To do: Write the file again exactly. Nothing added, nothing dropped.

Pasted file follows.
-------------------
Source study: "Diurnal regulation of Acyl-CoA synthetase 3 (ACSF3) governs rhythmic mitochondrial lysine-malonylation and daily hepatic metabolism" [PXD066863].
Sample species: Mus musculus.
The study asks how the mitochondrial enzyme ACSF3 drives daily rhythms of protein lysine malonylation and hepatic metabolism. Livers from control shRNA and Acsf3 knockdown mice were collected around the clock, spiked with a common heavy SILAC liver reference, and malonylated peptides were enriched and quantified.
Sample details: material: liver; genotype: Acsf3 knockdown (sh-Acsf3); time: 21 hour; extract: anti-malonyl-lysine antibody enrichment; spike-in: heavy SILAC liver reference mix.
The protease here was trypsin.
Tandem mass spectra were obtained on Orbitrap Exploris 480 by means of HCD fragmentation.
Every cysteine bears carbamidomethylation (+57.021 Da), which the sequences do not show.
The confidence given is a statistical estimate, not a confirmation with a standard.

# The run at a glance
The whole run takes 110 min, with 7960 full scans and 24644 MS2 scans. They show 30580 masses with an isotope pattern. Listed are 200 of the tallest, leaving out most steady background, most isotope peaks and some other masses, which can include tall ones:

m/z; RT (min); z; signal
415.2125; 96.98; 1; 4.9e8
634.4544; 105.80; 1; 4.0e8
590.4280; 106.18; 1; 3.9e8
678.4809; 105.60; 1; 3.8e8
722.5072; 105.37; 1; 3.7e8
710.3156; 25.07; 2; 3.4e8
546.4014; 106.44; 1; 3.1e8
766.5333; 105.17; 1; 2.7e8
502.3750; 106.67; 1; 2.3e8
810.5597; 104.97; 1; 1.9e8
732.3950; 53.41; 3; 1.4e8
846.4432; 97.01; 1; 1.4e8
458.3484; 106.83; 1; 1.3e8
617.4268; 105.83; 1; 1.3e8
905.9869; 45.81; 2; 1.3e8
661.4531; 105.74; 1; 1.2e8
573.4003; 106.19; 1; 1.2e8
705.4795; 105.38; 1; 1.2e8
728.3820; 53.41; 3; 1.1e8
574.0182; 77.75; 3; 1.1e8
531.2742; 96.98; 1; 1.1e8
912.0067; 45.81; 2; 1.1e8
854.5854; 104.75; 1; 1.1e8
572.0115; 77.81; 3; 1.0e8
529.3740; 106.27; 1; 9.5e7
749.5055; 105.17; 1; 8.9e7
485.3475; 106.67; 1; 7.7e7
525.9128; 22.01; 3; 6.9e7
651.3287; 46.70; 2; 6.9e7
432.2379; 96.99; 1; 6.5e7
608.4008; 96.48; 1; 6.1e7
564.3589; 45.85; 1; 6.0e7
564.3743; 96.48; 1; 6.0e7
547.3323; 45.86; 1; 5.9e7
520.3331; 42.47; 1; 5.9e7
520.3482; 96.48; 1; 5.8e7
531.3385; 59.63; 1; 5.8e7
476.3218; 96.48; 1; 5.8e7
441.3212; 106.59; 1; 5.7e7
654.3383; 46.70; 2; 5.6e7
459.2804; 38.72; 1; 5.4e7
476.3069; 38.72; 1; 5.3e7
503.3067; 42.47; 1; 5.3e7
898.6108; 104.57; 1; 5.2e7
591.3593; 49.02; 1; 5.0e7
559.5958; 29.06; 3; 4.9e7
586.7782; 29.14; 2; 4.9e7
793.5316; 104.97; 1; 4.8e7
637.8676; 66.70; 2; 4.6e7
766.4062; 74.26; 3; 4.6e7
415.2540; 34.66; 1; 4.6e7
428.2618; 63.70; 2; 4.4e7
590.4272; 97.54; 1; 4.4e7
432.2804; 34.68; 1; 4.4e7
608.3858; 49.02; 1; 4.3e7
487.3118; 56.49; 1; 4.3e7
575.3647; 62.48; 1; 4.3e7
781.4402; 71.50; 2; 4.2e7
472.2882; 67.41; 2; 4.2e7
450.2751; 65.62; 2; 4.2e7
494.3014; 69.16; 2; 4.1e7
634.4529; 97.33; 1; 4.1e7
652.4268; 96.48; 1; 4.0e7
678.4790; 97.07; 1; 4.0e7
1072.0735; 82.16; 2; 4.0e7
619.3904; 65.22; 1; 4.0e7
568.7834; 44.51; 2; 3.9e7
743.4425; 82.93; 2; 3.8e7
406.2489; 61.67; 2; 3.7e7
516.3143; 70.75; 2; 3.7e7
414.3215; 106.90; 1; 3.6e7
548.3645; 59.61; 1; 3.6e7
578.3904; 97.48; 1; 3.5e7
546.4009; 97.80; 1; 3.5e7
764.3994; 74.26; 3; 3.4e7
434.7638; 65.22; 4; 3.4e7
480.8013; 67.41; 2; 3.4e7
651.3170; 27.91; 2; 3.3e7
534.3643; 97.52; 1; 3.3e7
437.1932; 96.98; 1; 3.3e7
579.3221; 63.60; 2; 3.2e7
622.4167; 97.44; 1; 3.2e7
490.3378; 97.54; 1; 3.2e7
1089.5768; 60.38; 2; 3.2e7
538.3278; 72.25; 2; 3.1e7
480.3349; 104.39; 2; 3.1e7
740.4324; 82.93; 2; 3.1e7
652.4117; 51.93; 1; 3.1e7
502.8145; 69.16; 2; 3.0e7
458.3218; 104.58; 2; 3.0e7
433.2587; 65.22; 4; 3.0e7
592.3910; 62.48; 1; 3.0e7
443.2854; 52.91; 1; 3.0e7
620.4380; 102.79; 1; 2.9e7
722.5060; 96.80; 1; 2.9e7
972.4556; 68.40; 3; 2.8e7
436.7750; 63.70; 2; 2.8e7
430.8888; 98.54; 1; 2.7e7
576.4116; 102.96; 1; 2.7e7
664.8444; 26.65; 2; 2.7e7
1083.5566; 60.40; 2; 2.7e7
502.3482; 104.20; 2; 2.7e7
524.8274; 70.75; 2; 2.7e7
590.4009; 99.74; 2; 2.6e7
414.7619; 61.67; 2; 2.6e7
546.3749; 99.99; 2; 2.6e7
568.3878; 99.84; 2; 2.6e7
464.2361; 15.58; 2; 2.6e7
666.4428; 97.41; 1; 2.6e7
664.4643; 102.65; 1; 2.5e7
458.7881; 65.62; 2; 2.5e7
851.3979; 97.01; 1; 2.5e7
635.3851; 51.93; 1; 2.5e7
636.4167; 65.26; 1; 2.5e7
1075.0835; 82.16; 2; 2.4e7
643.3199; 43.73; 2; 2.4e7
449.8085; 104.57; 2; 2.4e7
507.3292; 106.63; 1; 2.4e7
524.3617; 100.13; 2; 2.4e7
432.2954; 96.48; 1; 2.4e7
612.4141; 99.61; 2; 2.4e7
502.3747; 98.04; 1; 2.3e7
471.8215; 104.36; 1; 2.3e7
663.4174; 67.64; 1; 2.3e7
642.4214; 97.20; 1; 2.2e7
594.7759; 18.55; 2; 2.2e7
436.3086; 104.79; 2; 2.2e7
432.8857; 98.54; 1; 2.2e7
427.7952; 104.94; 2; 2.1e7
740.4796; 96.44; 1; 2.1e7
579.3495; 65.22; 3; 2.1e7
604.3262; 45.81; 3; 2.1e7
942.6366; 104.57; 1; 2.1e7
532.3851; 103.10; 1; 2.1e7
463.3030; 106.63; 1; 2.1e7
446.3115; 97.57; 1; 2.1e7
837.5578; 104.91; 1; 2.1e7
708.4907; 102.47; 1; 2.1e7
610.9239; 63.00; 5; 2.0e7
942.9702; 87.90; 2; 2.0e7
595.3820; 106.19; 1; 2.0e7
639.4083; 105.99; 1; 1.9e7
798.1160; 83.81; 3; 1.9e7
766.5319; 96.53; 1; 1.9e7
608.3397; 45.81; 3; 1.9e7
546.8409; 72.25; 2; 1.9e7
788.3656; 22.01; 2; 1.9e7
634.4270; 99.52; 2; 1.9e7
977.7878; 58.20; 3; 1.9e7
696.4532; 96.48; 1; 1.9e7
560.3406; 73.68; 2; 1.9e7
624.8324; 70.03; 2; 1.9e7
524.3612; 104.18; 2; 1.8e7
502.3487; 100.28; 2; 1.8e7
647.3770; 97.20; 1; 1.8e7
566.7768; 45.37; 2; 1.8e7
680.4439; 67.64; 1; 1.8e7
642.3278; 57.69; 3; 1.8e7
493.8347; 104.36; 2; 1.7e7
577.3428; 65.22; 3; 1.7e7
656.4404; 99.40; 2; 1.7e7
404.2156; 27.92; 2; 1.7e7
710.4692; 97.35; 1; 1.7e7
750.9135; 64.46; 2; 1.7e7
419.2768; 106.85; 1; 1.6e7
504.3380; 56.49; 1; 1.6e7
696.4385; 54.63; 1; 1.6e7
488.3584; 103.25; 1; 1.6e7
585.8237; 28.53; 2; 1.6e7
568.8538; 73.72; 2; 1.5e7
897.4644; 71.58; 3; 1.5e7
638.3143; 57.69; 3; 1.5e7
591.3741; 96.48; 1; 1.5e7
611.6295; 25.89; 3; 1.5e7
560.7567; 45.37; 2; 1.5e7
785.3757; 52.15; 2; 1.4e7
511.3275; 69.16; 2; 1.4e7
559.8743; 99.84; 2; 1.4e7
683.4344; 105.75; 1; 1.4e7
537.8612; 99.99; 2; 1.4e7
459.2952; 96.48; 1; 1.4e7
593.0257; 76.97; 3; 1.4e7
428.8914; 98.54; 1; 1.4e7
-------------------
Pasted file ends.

Source study: "Diurnal regulation of Acyl-CoA synthetase 3 (ACSF3) governs rhythmic mitochondrial lysine-malonylation and daily hepatic metabolism" [PXD066863].
Sample species: Mus musculus.
The study asks how the mitochondrial enzyme ACSF3 drives daily rhythms of protein lysine malonylation and hepatic metabolism. Livers from control shRNA and Acsf3 knockdown mice were collected around the clock, spiked with a common heavy SILAC liver reference, and malonylated peptides were enriched and quantified.
Sample details: material: liver; genotype: Acsf3 knockdown (sh-Acsf3); time: 21 hour; extract: anti-malonyl-lysine antibody enrichment; spike-in: heavy SILAC liver reference mix.
The protease here was trypsin.
Tandem mass spectra were obtained on Orbitrap Exploris 480 by means of HCD fragmentation.
Every cysteine bears carbamidomethylation (+57.021 Da), which the sequences do not show.
The confidence given is a statistical estimate, not a confirmation with a standard.

# The run at a glance
The whole run takes 110 min, with 7960 full scans and 24644 MS2 scans. They show 30580 masses with an isotope pattern. Listed are 200 of the tallest, leaving out most steady background, most isotope peaks and some other masses, which can include tall ones:

m/z; RT (min); z; signal
415.2125; 96.98; 1; 4.9e8
634.4544; 105.80; 1; 4.0e8
590.4280; 106.18; 1; 3.9e8
678.4809; 105.60; 1; 3.8e8
722.5072; 105.37; 1; 3.7e8
710.3156; 25.07; 2; 3.4e8
546.4014; 106.44; 1; 3.1e8
766.5333; 105.17; 1; 2.7e8
502.3750; 106.67; 1; 2.3e8
810.5597; 104.97; 1; 1.9e8
732.3950; 53.41; 3; 1.4e8
846.4432; 97.01; 1; 1.4e8
458.3484; 106.83; 1; 1.3e8
617.4268; 105.83; 1; 1.3e8
905.9869; 45.81; 2; 1.3e8
661.4531; 105.74; 1; 1.2e8
573.4003; 106.19; 1; 1.2e8
705.4795; 105.38; 1; 1.2e8
728.3820; 53.41; 3; 1.1e8
574.0182; 77.75; 3; 1.1e8
531.2742; 96.98; 1; 1.1e8
912.0067; 45.81; 2; 1.1e8
854.5854; 104.75; 1; 1.1e8
572.0115; 77.81; 3; 1.0e8
529.3740; 106.27; 1; 9.5e7
749.5055; 105.17; 1; 8.9e7
485.3475; 106.67; 1; 7.7e7
525.9128; 22.01; 3; 6.9e7
651.3287; 46.70; 2; 6.9e7
432.2379; 96.99; 1; 6.5e7
608.4008; 96.48; 1; 6.1e7
564.3589; 45.85; 1; 6.0e7
564.3743; 96.48; 1; 6.0e7
547.3323; 45.86; 1; 5.9e7
520.3331; 42.47; 1; 5.9e7
520.3482; 96.48; 1; 5.8e7
531.3385; 59.63; 1; 5.8e7
476.3218; 96.48; 1; 5.8e7
441.3212; 106.59; 1; 5.7e7
654.3383; 46.70; 2; 5.6e7
459.2804; 38.72; 1; 5.4e7
476.3069; 38.72; 1; 5.3e7
503.3067; 42.47; 1; 5.3e7
898.6108; 104.57; 1; 5.2e7
591.3593; 49.02; 1; 5.0e7
559.5958; 29.06; 3; 4.9e7
586.7782; 29.14; 2; 4.9e7
793.5316; 104.97; 1; 4.8e7
637.8676; 66.70; 2; 4.6e7
766.4062; 74.26; 3; 4.6e7
415.2540; 34.66; 1; 4.6e7
428.2618; 63.70; 2; 4.4e7
590.4272; 97.54; 1; 4.4e7
432.2804; 34.68; 1; 4.4e7
608.3858; 49.02; 1; 4.3e7
487.3118; 56.49; 1; 4.3e7
575.3647; 62.48; 1; 4.3e7
781.4402; 71.50; 2; 4.2e7
472.2882; 67.41; 2; 4.2e7
450.2751; 65.62; 2; 4.2e7
494.3014; 69.16; 2; 4.1e7
634.4529; 97.33; 1; 4.1e7
652.4268; 96.48; 1; 4.0e7
678.4790; 97.07; 1; 4.0e7
1072.0735; 82.16; 2; 4.0e7
619.3904; 65.22; 1; 4.0e7
568.7834; 44.51; 2; 3.9e7
743.4425; 82.93; 2; 3.8e7
406.2489; 61.67; 2; 3.7e7
516.3143; 70.75; 2; 3.7e7
414.3215; 106.90; 1; 3.6e7
548.3645; 59.61; 1; 3.6e7
578.3904; 97.48; 1; 3.5e7
546.4009; 97.80; 1; 3.5e7
764.3994; 74.26; 3; 3.4e7
434.7638; 65.22; 4; 3.4e7
480.8013; 67.41; 2; 3.4e7
651.3170; 27.91; 2; 3.3e7
534.3643; 97.52; 1; 3.3e7
437.1932; 96.98; 1; 3.3e7
579.3221; 63.60; 2; 3.2e7
622.4167; 97.44; 1; 3.2e7
490.3378; 97.54; 1; 3.2e7
1089.5768; 60.38; 2; 3.2e7
538.3278; 72.25; 2; 3.1e7
480.3349; 104.39; 2; 3.1e7
740.4324; 82.93; 2; 3.1e7
652.4117; 51.93; 1; 3.1e7
502.8145; 69.16; 2; 3.0e7
458.3218; 104.58; 2; 3.0e7
433.2587; 65.22; 4; 3.0e7
592.3910; 62.48; 1; 3.0e7
443.2854; 52.91; 1; 3.0e7
620.4380; 102.79; 1; 2.9e7
722.5060; 96.80; 1; 2.9e7
972.4556; 68.40; 3; 2.8e7
436.7750; 63.70; 2; 2.8e7
430.8888; 98.54; 1; 2.7e7
576.4116; 102.96; 1; 2.7e7
664.8444; 26.65; 2; 2.7e7
1083.5566; 60.40; 2; 2.7e7
502.3482; 104.20; 2; 2.7e7
524.8274; 70.75; 2; 2.7e7
590.4009; 99.74; 2; 2.6e7
414.7619; 61.67; 2; 2.6e7
546.3749; 99.99; 2; 2.6e7
568.3878; 99.84; 2; 2.6e7
464.2361; 15.58; 2; 2.6e7
666.4428; 97.41; 1; 2.6e7
664.4643; 102.65; 1; 2.5e7
458.7881; 65.62; 2; 2.5e7
851.3979; 97.01; 1; 2.5e7
635.3851; 51.93; 1; 2.5e7
636.4167; 65.26; 1; 2.5e7
1075.0835; 82.16; 2; 2.4e7
643.3199; 43.73; 2; 2.4e7
449.8085; 104.57; 2; 2.4e7
507.3292; 106.63; 1; 2.4e7
524.3617; 100.13; 2; 2.4e7
432.2954; 96.48; 1; 2.4e7
612.4141; 99.61; 2; 2.4e7
502.3747; 98.04; 1; 2.3e7
471.8215; 104.36; 1; 2.3e7
663.4174; 67.64; 1; 2.3e7
642.4214; 97.20; 1; 2.2e7
594.7759; 18.55; 2; 2.2e7
436.3086; 104.79; 2; 2.2e7
432.8857; 98.54; 1; 2.2e7
427.7952; 104.94; 2; 2.1e7
740.4796; 96.44; 1; 2.1e7
579.3495; 65.22; 3; 2.1e7
604.3262; 45.81; 3; 2.1e7
942.6366; 104.57; 1; 2.1e7
532.3851; 103.10; 1; 2.1e7
463.3030; 106.63; 1; 2.1e7
446.3115; 97.57; 1; 2.1e7
837.5578; 104.91; 1; 2.1e7
708.4907; 102.47; 1; 2.1e7
610.9239; 63.00; 5; 2.0e7
942.9702; 87.90; 2; 2.0e7
595.3820; 106.19; 1; 2.0e7
639.4083; 105.99; 1; 1.9e7
798.1160; 83.81; 3; 1.9e7
766.5319; 96.53; 1; 1.9e7
608.3397; 45.81; 3; 1.9e7
546.8409; 72.25; 2; 1.9e7
788.3656; 22.01; 2; 1.9e7
634.4270; 99.52; 2; 1.9e7
977.7878; 58.20; 3; 1.9e7
696.4532; 96.48; 1; 1.9e7
560.3406; 73.68; 2; 1.9e7
624.8324; 70.03; 2; 1.9e7
524.3612; 104.18; 2; 1.8e7
502.3487; 100.28; 2; 1.8e7
647.3770; 97.20; 1; 1.8e7
566.7768; 45.37; 2; 1.8e7
680.4439; 67.64; 1; 1.8e7
642.3278; 57.69; 3; 1.8e7
493.8347; 104.36; 2; 1.7e7
577.3428; 65.22; 3; 1.7e7
656.4404; 99.40; 2; 1.7e7
404.2156; 27.92; 2; 1.7e7
710.4692; 97.35; 1; 1.7e7
750.9135; 64.46; 2; 1.7e7
419.2768; 106.85; 1; 1.6e7
504.3380; 56.49; 1; 1.6e7
696.4385; 54.63; 1; 1.6e7
488.3584; 103.25; 1; 1.6e7
585.8237; 28.53; 2; 1.6e7
568.8538; 73.72; 2; 1.5e7
897.4644; 71.58; 3; 1.5e7
638.3143; 57.69; 3; 1.5e7
591.3741; 96.48; 1; 1.5e7
611.6295; 25.89; 3; 1.5e7
560.7567; 45.37; 2; 1.5e7
785.3757; 52.15; 2; 1.4e7
511.3275; 69.16; 2; 1.4e7
559.8743; 99.84; 2; 1.4e7
683.4344; 105.75; 1; 1.4e7
537.8612; 99.99; 2; 1.4e7
459.2952; 96.48; 1; 1.4e7
593.0257; 76.97; 3; 1.4e7
428.8914; 98.54; 1; 1.4e7